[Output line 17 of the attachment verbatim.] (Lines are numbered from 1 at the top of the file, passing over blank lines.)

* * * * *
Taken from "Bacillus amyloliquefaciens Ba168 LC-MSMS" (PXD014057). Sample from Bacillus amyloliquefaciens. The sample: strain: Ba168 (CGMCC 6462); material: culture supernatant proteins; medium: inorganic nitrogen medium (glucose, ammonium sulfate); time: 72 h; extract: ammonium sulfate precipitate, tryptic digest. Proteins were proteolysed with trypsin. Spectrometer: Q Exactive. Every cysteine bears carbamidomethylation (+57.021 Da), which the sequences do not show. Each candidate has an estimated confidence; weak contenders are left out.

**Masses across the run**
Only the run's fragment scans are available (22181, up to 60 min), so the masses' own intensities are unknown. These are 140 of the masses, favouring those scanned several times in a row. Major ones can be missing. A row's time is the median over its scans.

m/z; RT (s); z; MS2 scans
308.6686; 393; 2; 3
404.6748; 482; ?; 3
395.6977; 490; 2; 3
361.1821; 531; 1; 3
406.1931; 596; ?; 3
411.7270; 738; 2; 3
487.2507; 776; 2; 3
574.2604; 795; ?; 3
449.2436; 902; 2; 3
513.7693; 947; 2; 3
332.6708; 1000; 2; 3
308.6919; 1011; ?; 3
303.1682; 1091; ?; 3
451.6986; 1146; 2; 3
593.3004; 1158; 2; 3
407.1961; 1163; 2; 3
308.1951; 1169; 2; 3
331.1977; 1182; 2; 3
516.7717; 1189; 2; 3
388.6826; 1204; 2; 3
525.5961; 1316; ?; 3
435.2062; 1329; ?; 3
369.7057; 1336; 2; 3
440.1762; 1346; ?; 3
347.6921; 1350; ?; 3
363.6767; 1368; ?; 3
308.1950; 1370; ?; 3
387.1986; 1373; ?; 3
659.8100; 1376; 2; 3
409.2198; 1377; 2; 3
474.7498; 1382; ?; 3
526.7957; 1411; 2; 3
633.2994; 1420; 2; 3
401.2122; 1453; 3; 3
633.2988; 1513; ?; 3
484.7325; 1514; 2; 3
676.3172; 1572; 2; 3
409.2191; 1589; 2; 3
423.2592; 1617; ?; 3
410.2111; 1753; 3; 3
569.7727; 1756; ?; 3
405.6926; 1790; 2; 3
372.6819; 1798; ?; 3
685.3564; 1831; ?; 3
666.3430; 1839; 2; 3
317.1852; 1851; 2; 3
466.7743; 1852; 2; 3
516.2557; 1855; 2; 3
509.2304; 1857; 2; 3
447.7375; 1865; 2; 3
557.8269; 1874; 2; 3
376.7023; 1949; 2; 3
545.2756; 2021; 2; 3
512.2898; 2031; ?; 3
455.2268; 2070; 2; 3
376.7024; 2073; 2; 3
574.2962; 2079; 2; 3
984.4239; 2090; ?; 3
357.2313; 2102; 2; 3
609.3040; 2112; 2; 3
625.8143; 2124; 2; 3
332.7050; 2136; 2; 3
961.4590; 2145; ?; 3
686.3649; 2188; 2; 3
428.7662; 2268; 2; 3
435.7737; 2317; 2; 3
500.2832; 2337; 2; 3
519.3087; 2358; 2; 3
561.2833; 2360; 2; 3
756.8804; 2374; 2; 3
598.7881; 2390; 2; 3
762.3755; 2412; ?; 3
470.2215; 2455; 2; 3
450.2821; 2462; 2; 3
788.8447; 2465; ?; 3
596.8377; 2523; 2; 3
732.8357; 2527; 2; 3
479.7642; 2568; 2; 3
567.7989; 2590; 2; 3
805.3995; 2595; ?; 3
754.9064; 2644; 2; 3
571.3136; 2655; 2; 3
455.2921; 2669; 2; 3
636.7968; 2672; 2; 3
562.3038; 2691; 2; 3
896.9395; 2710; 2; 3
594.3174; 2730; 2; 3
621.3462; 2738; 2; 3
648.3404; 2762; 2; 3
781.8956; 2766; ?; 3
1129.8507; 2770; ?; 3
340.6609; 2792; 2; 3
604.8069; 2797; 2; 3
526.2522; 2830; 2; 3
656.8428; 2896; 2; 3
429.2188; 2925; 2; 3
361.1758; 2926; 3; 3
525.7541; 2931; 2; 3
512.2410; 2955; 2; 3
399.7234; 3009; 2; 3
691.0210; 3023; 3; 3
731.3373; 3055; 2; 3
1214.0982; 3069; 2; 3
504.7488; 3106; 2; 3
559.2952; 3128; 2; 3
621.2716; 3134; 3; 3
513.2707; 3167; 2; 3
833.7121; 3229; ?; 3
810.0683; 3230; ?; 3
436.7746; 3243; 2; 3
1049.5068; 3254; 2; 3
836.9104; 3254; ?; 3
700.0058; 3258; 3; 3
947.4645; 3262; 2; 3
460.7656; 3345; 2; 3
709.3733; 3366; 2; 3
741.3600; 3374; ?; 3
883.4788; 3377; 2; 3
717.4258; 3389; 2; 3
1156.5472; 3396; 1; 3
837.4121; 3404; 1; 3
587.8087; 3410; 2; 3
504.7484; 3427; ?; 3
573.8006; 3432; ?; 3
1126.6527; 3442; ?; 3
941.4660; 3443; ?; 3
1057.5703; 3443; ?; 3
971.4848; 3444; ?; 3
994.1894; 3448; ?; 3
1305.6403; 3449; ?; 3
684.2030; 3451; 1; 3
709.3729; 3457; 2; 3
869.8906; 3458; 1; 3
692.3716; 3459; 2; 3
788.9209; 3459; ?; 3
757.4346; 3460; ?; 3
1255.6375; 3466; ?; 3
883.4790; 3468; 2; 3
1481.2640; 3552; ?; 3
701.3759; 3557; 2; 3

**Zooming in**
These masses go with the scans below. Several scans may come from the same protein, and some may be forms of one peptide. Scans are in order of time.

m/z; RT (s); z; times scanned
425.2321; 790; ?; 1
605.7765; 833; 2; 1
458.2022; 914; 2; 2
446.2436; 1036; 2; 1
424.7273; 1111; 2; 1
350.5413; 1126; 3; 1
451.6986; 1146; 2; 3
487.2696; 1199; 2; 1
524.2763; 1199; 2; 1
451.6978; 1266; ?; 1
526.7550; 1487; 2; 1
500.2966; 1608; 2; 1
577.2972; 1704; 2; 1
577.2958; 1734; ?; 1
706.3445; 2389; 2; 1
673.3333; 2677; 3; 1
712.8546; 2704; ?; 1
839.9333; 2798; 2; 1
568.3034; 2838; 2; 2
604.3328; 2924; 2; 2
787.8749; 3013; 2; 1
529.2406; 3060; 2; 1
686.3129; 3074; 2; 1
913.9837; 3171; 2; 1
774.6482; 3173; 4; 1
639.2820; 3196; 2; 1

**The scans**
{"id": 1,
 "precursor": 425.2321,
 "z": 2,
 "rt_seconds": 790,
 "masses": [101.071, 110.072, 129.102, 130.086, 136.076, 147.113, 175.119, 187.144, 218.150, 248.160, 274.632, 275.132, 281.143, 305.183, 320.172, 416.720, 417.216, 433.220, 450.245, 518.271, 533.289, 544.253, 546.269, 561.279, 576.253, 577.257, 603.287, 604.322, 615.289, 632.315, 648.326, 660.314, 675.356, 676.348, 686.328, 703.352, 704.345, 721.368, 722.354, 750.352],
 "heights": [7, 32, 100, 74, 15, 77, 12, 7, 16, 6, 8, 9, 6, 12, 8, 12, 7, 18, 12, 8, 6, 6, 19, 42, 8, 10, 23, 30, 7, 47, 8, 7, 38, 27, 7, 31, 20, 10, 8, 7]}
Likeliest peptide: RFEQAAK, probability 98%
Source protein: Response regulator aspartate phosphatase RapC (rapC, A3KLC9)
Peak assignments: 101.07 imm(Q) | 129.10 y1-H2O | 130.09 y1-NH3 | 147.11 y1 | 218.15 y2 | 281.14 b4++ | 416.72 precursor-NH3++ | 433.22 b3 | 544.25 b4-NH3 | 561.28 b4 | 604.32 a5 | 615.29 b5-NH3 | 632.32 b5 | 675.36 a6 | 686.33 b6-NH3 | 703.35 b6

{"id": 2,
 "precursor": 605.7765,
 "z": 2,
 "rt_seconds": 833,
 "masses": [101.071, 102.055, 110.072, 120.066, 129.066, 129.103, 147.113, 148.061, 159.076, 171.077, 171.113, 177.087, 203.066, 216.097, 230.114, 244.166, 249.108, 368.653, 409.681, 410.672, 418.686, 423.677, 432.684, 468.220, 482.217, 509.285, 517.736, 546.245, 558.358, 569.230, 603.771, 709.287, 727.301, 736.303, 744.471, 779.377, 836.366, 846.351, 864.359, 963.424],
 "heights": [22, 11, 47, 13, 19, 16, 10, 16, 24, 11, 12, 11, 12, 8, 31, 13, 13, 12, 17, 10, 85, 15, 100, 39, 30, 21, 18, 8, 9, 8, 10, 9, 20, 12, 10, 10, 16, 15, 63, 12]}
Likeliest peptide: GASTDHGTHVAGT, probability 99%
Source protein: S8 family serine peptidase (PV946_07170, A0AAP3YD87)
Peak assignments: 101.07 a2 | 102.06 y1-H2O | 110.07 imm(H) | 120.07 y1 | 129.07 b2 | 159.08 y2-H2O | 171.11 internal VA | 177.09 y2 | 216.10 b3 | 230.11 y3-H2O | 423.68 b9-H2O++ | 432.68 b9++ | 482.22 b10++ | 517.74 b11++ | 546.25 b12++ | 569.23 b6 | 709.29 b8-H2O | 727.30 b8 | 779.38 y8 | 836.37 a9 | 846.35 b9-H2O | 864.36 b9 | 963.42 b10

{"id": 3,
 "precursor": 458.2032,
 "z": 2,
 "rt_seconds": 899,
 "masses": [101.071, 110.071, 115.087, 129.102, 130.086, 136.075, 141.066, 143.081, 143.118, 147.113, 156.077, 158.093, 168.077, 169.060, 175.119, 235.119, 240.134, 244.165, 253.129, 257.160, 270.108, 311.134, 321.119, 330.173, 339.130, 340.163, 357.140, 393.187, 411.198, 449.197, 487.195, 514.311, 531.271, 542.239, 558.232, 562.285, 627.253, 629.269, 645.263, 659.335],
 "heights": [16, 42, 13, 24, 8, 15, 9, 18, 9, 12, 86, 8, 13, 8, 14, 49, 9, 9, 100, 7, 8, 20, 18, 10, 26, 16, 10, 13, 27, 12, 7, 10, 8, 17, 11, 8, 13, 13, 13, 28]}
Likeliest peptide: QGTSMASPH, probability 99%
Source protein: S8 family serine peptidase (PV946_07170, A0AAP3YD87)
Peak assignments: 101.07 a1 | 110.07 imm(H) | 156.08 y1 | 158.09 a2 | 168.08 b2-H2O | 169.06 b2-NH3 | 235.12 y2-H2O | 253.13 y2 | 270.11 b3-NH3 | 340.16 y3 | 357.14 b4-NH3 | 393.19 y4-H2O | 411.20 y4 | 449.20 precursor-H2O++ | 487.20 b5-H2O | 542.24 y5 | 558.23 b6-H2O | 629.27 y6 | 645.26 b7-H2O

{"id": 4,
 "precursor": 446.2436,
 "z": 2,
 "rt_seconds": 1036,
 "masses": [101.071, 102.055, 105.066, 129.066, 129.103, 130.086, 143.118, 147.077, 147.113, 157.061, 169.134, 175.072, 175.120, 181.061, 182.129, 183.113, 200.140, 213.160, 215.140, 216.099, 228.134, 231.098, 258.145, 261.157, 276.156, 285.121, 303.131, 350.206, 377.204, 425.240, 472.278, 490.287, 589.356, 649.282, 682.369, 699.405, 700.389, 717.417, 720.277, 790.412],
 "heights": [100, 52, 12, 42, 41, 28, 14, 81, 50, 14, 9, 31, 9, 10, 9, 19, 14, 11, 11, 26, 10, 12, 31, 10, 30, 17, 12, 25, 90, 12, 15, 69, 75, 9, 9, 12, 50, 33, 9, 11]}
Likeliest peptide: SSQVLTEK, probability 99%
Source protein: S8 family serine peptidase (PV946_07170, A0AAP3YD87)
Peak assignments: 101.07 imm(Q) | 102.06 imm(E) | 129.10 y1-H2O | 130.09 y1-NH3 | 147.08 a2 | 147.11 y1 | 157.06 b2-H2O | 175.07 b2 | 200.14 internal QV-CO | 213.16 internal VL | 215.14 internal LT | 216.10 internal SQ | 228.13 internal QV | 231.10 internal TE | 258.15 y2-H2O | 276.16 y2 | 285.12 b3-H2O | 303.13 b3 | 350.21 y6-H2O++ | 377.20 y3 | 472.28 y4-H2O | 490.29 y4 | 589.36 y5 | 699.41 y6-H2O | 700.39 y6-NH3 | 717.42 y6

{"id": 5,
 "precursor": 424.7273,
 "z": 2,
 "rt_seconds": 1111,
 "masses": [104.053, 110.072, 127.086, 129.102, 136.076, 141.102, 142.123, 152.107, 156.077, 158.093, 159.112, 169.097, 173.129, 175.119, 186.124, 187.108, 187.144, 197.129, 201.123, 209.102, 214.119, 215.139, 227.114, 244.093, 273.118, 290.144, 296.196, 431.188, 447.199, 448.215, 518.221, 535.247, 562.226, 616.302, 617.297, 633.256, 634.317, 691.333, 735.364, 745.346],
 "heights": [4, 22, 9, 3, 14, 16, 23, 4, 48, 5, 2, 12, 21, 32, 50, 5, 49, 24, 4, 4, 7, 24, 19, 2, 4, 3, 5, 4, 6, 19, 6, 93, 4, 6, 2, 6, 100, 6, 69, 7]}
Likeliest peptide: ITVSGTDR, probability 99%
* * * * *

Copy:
303.1682; 1091; ?; 3